Tamandra Michaels isn't getting out much anymore, she needs a custom van which allows easier wheelchair accommodations.
Some may say that getting in and out of a car is a menial task, but for one Hillcrest resident its becoming a skilled and painful chore.
If you have lived in San Diego for a long period of time, especially the Hillcrest area, you have no doubt seen Tamandra Michaels rolling down city sidewalks in her wheelchair, trusty canine companion by her side.
She is an LGBT activist, an artist and animal lover who constantly gives back to her community through protest, charity and use of her photography skills.
But you may have not seen Tamandra about as frequently as before. That’s because the advancement of her birth defect has rendered her more homebound, along with another tragedy which has also displaced her livelihood.
Tamandra was born with Spina Bifida, and paralysis in her lower limbs. As time wears on, so too does the difficulty.
“My mother was urged to give me up by doctors, who thought there was no way a nineteen- year-old single woman could, or even should care for a baby with such special needs,” said Tamandra.
However, her mother refused their advice and dedicated her life to her disabled daughter, working at night as a bartender while saving her days for doctor visits and intensive homecare.
“She’s an amazing woman, who raised me to be strong, and independent like herself.”
Sadly, eight years ago, her mother was diagnosed with metastatic breast cancer which has now permeated into her skeletal system. The disease has reversed the caregiver roles.
Tamandra now must be the dedicated supporter, but circumstances are making it hard to be that same altruistic woman her mother brought her up to be.
Over the years hoisting herself up and down from her vehicle has taken its toll on Tamandra's body and the simple act that many of us take for granted like getting into a car, is more painful and excruciating as days go on.
These setbacks are making it more difficult to care for her mother too, something above all else causes her the most anxiety.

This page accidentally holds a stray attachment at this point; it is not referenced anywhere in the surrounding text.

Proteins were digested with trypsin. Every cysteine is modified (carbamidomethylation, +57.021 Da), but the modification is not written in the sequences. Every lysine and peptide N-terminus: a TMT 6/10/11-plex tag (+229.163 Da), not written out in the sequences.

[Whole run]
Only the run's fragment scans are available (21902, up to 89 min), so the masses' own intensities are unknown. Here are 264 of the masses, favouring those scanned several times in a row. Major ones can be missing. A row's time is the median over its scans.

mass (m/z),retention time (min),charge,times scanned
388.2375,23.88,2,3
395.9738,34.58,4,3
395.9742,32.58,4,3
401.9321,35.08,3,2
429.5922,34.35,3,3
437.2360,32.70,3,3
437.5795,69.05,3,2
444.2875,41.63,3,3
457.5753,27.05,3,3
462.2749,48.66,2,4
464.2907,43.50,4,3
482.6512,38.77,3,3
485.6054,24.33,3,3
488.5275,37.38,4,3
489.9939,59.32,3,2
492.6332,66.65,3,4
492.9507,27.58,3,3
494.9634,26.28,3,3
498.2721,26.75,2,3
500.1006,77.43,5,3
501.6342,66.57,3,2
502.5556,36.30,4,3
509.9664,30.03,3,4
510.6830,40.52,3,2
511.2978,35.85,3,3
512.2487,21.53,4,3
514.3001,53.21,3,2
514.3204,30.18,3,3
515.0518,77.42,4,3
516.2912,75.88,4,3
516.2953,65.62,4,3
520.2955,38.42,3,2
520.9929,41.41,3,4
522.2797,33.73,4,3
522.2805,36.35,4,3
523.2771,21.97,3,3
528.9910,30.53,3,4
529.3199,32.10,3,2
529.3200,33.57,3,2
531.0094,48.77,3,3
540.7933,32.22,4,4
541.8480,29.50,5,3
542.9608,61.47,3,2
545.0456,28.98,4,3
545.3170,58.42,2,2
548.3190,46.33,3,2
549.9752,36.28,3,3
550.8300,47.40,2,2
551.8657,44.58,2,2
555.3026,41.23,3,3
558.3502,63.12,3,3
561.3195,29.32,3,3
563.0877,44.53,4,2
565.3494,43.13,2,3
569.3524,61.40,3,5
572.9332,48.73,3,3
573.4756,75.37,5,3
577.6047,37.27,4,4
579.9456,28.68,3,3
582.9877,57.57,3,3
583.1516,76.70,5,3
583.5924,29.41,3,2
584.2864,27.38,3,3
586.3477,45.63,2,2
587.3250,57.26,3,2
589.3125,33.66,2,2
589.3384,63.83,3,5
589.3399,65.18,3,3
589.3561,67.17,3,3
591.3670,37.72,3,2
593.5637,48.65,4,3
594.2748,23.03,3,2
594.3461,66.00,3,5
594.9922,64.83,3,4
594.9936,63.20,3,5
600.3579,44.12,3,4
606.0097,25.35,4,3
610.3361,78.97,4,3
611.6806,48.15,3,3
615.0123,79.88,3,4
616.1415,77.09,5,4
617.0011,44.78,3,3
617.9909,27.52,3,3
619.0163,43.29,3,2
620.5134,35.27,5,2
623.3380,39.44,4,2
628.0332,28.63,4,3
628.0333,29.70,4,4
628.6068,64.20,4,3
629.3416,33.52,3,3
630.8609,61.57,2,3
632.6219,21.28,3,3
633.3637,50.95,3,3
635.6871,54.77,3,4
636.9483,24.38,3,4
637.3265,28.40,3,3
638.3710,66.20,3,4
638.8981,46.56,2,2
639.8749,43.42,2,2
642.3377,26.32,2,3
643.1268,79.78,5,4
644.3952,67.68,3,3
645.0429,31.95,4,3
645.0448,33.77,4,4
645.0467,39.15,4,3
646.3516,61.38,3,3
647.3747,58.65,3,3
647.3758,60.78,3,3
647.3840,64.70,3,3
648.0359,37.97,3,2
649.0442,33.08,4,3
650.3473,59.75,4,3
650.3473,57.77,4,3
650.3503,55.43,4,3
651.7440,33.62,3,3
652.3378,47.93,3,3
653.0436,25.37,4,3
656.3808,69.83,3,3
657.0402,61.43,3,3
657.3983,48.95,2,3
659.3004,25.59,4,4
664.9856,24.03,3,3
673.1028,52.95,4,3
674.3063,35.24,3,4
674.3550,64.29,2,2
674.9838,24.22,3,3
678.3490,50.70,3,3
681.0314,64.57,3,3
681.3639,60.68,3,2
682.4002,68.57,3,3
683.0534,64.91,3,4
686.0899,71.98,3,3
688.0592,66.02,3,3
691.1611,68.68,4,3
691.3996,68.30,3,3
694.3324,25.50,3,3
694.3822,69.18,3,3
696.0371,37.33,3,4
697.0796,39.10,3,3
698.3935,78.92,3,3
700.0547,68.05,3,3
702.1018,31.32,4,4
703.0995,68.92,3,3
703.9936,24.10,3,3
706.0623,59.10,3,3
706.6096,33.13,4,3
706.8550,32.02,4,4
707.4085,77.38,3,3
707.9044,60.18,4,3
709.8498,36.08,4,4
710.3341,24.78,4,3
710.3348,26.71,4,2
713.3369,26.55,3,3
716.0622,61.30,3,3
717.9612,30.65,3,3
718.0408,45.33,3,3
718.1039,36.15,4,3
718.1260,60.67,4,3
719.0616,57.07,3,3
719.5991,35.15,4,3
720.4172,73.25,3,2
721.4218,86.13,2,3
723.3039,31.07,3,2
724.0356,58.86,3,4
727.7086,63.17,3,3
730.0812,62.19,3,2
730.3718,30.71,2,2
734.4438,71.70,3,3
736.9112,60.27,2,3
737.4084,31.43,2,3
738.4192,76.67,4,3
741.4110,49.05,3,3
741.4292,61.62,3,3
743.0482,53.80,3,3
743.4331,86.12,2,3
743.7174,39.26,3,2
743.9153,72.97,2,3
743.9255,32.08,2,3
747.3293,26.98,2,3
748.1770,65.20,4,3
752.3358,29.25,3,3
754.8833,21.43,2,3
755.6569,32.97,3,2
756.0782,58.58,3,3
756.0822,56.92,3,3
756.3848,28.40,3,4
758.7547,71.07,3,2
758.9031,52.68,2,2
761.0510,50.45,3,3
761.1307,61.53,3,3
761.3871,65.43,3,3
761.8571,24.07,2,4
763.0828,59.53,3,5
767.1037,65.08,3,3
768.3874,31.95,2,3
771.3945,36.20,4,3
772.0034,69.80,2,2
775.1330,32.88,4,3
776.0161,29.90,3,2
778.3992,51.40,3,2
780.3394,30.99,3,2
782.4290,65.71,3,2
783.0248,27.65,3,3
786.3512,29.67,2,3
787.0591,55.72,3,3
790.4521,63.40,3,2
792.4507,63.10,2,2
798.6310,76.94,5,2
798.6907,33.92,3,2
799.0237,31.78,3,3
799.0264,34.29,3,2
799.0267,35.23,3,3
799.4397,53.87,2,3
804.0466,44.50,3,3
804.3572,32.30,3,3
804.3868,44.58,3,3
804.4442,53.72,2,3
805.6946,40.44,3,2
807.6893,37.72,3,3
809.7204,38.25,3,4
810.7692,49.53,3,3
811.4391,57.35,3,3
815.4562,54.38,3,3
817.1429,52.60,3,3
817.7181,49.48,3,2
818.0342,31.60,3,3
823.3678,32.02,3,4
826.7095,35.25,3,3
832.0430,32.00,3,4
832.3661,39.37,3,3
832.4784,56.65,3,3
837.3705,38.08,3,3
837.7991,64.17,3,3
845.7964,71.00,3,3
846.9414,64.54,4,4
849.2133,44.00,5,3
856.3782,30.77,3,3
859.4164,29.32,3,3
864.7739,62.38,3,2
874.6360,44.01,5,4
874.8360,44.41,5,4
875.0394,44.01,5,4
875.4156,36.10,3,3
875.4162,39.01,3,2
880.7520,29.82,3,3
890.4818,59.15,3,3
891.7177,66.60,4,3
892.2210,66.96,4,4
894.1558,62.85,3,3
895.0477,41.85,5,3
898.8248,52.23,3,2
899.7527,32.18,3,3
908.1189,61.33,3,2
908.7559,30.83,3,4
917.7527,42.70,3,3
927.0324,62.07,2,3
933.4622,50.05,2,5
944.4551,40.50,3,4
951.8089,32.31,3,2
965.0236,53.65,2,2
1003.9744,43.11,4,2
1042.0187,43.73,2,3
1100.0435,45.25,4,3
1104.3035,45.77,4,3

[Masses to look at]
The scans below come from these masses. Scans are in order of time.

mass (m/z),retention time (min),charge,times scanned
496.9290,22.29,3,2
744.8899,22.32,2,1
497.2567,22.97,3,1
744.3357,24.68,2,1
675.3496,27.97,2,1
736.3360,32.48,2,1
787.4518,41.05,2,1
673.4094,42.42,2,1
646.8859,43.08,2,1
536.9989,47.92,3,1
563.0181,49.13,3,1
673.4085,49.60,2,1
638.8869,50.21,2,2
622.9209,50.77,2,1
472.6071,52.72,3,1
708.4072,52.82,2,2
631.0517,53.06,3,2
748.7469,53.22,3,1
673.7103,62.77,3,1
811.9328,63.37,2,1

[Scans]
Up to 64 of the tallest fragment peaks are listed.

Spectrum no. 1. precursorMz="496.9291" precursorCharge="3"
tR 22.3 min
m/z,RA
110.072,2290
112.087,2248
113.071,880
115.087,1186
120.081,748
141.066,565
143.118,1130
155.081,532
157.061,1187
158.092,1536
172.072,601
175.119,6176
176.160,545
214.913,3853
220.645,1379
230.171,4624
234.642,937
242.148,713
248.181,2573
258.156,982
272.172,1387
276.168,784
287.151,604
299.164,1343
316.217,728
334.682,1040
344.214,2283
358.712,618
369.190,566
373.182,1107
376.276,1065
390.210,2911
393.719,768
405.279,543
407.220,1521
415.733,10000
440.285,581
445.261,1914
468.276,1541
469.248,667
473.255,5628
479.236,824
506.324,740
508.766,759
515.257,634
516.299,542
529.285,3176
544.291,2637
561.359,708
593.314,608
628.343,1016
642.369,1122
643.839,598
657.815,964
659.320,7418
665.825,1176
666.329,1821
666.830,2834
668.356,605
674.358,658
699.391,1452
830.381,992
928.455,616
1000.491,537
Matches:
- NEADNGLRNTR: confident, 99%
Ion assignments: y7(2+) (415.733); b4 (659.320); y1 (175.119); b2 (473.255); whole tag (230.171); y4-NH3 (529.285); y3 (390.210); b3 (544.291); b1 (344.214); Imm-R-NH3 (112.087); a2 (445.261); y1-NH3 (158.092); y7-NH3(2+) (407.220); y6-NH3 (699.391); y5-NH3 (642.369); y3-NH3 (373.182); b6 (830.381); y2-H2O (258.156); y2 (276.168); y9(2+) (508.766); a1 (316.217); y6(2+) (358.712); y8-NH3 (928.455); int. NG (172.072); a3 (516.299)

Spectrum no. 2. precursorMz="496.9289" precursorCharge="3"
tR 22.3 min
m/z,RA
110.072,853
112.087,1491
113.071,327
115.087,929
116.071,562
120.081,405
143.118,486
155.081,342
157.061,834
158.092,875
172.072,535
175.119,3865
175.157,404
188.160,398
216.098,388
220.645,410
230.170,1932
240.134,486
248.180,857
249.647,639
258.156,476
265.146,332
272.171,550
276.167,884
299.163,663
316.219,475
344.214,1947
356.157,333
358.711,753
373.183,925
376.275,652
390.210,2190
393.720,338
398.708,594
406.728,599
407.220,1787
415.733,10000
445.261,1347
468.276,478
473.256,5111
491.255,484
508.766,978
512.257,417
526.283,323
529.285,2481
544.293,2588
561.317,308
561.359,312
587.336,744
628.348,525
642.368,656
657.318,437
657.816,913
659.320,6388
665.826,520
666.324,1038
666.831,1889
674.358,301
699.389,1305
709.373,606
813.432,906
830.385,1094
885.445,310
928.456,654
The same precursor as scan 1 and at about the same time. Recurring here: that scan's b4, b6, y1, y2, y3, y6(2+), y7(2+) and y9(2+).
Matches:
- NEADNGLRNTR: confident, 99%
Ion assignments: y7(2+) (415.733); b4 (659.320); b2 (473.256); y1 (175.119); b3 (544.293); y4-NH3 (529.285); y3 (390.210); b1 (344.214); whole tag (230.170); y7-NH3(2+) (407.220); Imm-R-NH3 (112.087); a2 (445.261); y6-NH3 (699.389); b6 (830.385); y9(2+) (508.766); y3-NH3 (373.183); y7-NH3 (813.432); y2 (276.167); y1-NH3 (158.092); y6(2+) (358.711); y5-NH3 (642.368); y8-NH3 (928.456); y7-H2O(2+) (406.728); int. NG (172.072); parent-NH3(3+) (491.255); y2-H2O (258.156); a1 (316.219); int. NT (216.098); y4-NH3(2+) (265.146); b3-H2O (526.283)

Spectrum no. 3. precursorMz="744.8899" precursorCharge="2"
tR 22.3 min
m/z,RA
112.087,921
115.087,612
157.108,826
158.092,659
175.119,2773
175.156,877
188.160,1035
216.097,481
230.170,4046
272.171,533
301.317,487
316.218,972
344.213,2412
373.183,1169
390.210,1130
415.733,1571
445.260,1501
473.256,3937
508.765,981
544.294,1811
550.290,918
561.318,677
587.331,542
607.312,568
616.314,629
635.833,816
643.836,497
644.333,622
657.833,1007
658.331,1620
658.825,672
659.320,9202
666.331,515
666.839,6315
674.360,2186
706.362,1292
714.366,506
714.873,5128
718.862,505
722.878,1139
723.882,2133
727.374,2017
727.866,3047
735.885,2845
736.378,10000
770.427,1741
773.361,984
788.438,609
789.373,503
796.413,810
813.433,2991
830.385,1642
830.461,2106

To fix the problem, Tamandra needs a rampvan, an expensive vehicle which would allow her to easily get in and out of the driver’s seat. Not having the means to purchase one herself, Tamandra is entreating the public for assistance.
“Stubbornly self-sufficient, it’s not easy for me to ask for help,” she said. “My independence is so very valuable, and I’ve never let anything hold me back…but I am finding myself in desperate need, and am reaching out to the community for a little help.”
A strong LGBT ally and activist, Tamandra knows the strength and support of the community and using photography, she has documented its advancements and setbacks with Borias her loyal dog in tow.
“The support our community shares with each other through many struggles and milestones," she said. "From the first same-sex marriages at the courthouse, to sit-ins there protesting its revocation; the March for Equality, faces of PropH8, to the actors in 8 the play. With a trusty German Shepherd by my side, we got around! Borias was a bit famous, after shredding some Prop 8 signs at the march! “
Freezing important moments in time through a lens is a way to keep memories from fading away, and that devotion helps many grieving pet owners recover from heartbreak. Tamandra takes photos for petowners of their dogs who are close to death.
“Especially love to with old dogs, and those with disabilities,” she said. “It does my heart good.”
These contributions are beginning to take a back seat, and the loss of doing what she loves because the agony of getting in and out of her SUV brings with it a deepening pall over her life, and it won’t be much longer before it becomes impossible.
“It’s caused chronic shoulder pain, and I face surgery if it continues much longer," she says. "Many days it’s just too hard to get myself in there.”
She says this setback is literally stealing those final moments that should be spent with her mother who for years stood as a pinnacle of devotion and friendship.
“How she still puts on makeup because it makes her feel better, and the bond she shares with her little dog. It’s awful that I have to go a few days between visits, because of my pain,” she said. “A van would enable me to simply roll into it, even drive from my chair. I miss being out in our community, and being active, let alone not being able to work, and pursue my passion for photography as I used to. Though I am grateful for my current ‘dog power’, my new co-pilot Justice True is a dynamo that pulls my wheelchair all over town. He pushes me, too! A van would enable me to use my powerchair when needed, and continue to pursue competition dog sports with Justice.”
If you would like to contribute to Tamandra's cause for getting a ramp van click HERE.